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How to master Word Power
Rituparna Roy Chowdhury |
September 19, 2005
Word Power is the biggest stumbling block for most GRE/ GMAT/ SAT aspirants.
Why is that?
For one, many worry about having to cram the meanings/ usage of 4,000 words. Of these, many are never used in daily speech or in literary passages. Some of these words are even missing from normal English language dictionaries!
They also worry about how they are going to remember so many words. For example, if you learn 40 words today, you may forget 30 of these by tomorrow. The day after, you could forget another five... and so on.
Not knowing how to overcome this despairing situation, you search for various 'word power gurus' who claim to teach you the entire list of words in 10 days.
But the human mind has its limit, and such tricks are unlikely to yield results.
Say goodbye to fear
i. Learning 700 words is enough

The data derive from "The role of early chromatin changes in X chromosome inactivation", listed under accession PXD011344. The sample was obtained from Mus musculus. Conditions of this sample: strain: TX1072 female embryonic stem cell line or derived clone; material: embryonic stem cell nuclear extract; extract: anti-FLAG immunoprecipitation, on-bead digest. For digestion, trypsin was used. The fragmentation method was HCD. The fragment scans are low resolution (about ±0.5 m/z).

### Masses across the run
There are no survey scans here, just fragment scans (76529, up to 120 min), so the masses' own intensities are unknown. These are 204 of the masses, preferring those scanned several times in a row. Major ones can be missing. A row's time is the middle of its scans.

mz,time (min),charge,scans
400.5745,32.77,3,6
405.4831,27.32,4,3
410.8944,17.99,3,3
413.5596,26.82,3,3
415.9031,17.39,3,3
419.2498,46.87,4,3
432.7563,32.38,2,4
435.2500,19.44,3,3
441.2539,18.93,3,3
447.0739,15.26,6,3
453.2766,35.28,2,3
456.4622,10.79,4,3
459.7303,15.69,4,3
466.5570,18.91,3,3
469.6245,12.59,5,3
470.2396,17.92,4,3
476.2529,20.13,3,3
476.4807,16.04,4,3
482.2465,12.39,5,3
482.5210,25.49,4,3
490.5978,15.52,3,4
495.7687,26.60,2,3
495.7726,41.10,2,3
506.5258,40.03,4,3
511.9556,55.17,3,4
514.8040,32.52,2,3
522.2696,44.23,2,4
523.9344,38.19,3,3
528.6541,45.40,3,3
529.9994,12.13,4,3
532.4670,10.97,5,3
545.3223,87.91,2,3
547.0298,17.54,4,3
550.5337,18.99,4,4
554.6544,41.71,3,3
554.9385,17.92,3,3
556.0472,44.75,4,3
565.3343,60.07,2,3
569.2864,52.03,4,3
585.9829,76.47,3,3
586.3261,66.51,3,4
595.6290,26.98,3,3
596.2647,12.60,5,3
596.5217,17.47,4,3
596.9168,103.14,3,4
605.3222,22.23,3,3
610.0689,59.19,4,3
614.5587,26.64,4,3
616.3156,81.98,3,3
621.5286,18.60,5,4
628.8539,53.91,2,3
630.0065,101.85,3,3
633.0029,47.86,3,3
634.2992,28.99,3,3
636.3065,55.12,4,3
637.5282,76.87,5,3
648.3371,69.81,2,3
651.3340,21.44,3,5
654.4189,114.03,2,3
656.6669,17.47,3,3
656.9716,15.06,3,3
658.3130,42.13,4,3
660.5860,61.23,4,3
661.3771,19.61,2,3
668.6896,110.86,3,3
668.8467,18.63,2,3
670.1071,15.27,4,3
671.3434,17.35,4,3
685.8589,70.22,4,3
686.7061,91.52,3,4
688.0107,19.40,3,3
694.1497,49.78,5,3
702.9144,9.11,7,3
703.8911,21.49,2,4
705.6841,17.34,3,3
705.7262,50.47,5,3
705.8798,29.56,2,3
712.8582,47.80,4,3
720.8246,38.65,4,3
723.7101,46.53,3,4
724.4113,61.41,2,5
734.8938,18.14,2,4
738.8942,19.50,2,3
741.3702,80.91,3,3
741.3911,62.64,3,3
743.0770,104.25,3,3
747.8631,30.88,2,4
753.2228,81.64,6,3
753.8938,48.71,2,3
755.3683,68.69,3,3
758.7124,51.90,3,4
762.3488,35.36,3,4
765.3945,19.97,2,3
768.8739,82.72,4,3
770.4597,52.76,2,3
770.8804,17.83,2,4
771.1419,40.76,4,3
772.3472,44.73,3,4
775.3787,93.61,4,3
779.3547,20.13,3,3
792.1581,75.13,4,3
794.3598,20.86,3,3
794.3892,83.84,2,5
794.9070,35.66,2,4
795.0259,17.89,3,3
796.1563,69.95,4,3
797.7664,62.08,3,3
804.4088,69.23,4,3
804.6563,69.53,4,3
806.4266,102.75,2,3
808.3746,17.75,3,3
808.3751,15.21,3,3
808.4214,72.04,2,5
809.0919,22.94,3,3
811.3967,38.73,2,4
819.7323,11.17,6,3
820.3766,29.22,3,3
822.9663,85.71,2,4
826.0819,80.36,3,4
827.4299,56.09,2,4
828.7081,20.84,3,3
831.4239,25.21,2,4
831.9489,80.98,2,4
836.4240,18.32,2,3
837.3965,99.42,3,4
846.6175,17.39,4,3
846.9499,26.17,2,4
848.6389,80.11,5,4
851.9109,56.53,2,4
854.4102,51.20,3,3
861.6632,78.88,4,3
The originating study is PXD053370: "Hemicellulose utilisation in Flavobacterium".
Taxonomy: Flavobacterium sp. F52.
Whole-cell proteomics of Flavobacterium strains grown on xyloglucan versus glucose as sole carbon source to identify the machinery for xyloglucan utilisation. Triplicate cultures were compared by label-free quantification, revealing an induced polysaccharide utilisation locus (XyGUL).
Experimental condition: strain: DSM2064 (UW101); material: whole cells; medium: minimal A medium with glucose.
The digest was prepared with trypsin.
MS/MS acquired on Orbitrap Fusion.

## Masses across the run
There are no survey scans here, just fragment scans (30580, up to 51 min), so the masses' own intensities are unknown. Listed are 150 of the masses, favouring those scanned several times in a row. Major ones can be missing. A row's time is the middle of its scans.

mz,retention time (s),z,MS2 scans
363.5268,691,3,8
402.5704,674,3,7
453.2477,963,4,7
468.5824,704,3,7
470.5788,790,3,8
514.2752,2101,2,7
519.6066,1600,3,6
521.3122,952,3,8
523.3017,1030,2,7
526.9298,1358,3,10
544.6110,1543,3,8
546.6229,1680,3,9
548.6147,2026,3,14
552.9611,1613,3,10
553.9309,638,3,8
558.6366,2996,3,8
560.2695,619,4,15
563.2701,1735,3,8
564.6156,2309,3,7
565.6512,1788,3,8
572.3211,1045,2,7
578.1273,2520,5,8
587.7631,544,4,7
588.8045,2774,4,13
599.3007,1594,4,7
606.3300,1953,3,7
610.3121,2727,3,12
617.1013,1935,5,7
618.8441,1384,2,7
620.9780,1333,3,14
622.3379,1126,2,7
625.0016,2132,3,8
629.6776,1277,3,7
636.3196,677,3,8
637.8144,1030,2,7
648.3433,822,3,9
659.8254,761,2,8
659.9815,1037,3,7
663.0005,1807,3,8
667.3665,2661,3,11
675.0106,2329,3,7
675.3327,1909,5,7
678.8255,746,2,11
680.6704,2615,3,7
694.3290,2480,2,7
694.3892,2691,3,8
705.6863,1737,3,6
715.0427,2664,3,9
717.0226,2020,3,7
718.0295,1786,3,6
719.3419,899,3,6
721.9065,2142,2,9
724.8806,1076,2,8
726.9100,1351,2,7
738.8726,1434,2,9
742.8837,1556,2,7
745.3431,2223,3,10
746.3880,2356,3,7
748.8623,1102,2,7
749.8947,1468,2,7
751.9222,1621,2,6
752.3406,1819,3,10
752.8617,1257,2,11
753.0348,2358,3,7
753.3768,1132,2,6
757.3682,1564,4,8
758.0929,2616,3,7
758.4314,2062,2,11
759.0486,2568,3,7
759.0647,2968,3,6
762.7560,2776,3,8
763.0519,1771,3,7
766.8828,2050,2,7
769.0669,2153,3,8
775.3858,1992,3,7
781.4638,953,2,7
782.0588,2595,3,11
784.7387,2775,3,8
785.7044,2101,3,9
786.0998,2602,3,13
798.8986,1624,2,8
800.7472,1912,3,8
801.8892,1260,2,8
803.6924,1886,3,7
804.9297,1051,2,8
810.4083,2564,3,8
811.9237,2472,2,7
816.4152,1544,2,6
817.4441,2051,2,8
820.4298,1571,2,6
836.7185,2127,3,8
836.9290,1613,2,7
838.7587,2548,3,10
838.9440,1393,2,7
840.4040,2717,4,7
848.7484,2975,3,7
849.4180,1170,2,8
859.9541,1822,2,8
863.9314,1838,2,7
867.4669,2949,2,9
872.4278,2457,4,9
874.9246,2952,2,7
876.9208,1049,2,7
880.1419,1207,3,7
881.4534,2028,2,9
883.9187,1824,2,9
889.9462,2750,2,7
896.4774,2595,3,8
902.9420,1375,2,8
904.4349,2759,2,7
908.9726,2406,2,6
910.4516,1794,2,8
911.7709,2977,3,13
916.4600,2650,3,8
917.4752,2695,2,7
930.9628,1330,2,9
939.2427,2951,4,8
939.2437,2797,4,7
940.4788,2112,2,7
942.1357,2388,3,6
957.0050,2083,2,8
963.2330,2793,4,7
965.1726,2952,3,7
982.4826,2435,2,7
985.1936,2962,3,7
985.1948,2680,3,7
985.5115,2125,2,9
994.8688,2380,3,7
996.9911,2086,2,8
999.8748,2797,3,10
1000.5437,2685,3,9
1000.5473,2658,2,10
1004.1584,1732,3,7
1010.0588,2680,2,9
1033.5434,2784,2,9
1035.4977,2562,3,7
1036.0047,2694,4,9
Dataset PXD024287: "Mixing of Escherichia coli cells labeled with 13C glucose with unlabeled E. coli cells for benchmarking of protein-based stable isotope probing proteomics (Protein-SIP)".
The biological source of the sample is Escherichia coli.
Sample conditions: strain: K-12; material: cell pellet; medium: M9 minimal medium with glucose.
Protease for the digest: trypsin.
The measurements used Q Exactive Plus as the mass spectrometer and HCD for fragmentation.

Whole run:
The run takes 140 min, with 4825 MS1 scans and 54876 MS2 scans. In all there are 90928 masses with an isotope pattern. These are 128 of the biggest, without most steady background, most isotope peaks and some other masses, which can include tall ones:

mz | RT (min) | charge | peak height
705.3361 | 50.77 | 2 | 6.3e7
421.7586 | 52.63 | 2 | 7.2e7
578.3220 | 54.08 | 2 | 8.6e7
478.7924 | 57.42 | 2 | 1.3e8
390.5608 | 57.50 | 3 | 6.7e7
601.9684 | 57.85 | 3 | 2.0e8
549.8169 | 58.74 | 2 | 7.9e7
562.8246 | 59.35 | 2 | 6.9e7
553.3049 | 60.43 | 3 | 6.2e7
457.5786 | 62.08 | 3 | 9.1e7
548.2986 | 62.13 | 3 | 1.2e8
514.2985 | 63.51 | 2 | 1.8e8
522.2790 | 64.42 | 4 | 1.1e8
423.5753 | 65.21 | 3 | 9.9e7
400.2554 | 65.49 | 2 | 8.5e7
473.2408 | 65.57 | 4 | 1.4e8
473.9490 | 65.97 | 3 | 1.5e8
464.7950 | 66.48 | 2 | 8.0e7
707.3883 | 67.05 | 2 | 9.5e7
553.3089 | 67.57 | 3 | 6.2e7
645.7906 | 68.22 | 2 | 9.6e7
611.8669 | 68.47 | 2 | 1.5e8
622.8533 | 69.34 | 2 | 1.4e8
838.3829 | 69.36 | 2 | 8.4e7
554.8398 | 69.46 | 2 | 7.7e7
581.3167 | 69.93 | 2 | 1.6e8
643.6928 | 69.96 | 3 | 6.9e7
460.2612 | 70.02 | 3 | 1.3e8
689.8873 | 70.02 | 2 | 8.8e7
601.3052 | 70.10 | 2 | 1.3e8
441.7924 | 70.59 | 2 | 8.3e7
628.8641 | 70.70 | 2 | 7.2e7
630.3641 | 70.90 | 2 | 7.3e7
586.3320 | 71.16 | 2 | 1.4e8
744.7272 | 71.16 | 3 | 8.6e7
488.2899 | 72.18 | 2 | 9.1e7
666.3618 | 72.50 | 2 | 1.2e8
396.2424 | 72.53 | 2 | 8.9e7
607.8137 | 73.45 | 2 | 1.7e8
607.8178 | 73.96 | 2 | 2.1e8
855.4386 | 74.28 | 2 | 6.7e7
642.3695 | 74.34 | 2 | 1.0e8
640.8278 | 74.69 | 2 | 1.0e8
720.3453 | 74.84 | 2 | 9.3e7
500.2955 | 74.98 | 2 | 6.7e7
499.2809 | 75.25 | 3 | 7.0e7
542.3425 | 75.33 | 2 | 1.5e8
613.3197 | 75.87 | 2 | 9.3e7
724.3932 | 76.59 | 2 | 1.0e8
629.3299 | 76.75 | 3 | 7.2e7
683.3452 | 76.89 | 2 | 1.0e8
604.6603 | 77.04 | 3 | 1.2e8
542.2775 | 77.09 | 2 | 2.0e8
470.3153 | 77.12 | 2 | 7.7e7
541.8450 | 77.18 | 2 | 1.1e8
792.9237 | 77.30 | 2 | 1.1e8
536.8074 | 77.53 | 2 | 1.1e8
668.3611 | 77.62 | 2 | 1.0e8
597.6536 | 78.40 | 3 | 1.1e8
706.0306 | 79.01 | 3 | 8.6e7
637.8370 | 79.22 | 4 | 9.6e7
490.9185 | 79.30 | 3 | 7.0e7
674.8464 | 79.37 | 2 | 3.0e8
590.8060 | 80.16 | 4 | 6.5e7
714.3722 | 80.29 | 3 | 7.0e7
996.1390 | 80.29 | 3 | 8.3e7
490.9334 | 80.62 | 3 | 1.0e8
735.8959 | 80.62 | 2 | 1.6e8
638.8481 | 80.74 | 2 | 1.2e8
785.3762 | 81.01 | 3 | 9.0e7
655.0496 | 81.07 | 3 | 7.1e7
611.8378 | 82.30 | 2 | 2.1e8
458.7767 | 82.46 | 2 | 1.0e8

Break the psychological barrier by acknowledging you actually have to learn 700 words, and not 4,000.
This is how it works. On an average, each word has, say, five synonyms. This means if you learn the meaning of one word, you complete the task of knowing six words.
iii. 2 months = 700 words
At the rate of 20 new words a day, you can easily learn over 700 words in a maximum of two months and have sufficient time for revision.
Blind cramming not the answer
The root cause of memory failure (in this case) is the tendency to blindly cram the meanings of words, without giving due consideration to its relationship with different words or sentences.
Moreover, the element of cramming works more like a mechanical machine which, in all probability, is bound to go out of order very frequently.
The logic of human memory
Ever considered why you can recall every single dialogue of your favourite movie, or the individual scores of a cricket match?
The reason is you are intensely involved with these situations that it remains ingrained in your memory for years. It also proves that the human memory operates using a certain logic.
Involve your mind
You can very well replicate this sharp memory while building your vocabulary as well.
All you need to do is involve your mind in your quest for acquiring proficiency in word power.
Next: How to involve your mind
Rituparna Roy Chowdhury specialises in helping aspiring students frame essays/ SOPs and edits thesis for PhD students, conveying their themes with better communication skills. He can be contacted at firstname.lastname@example.org.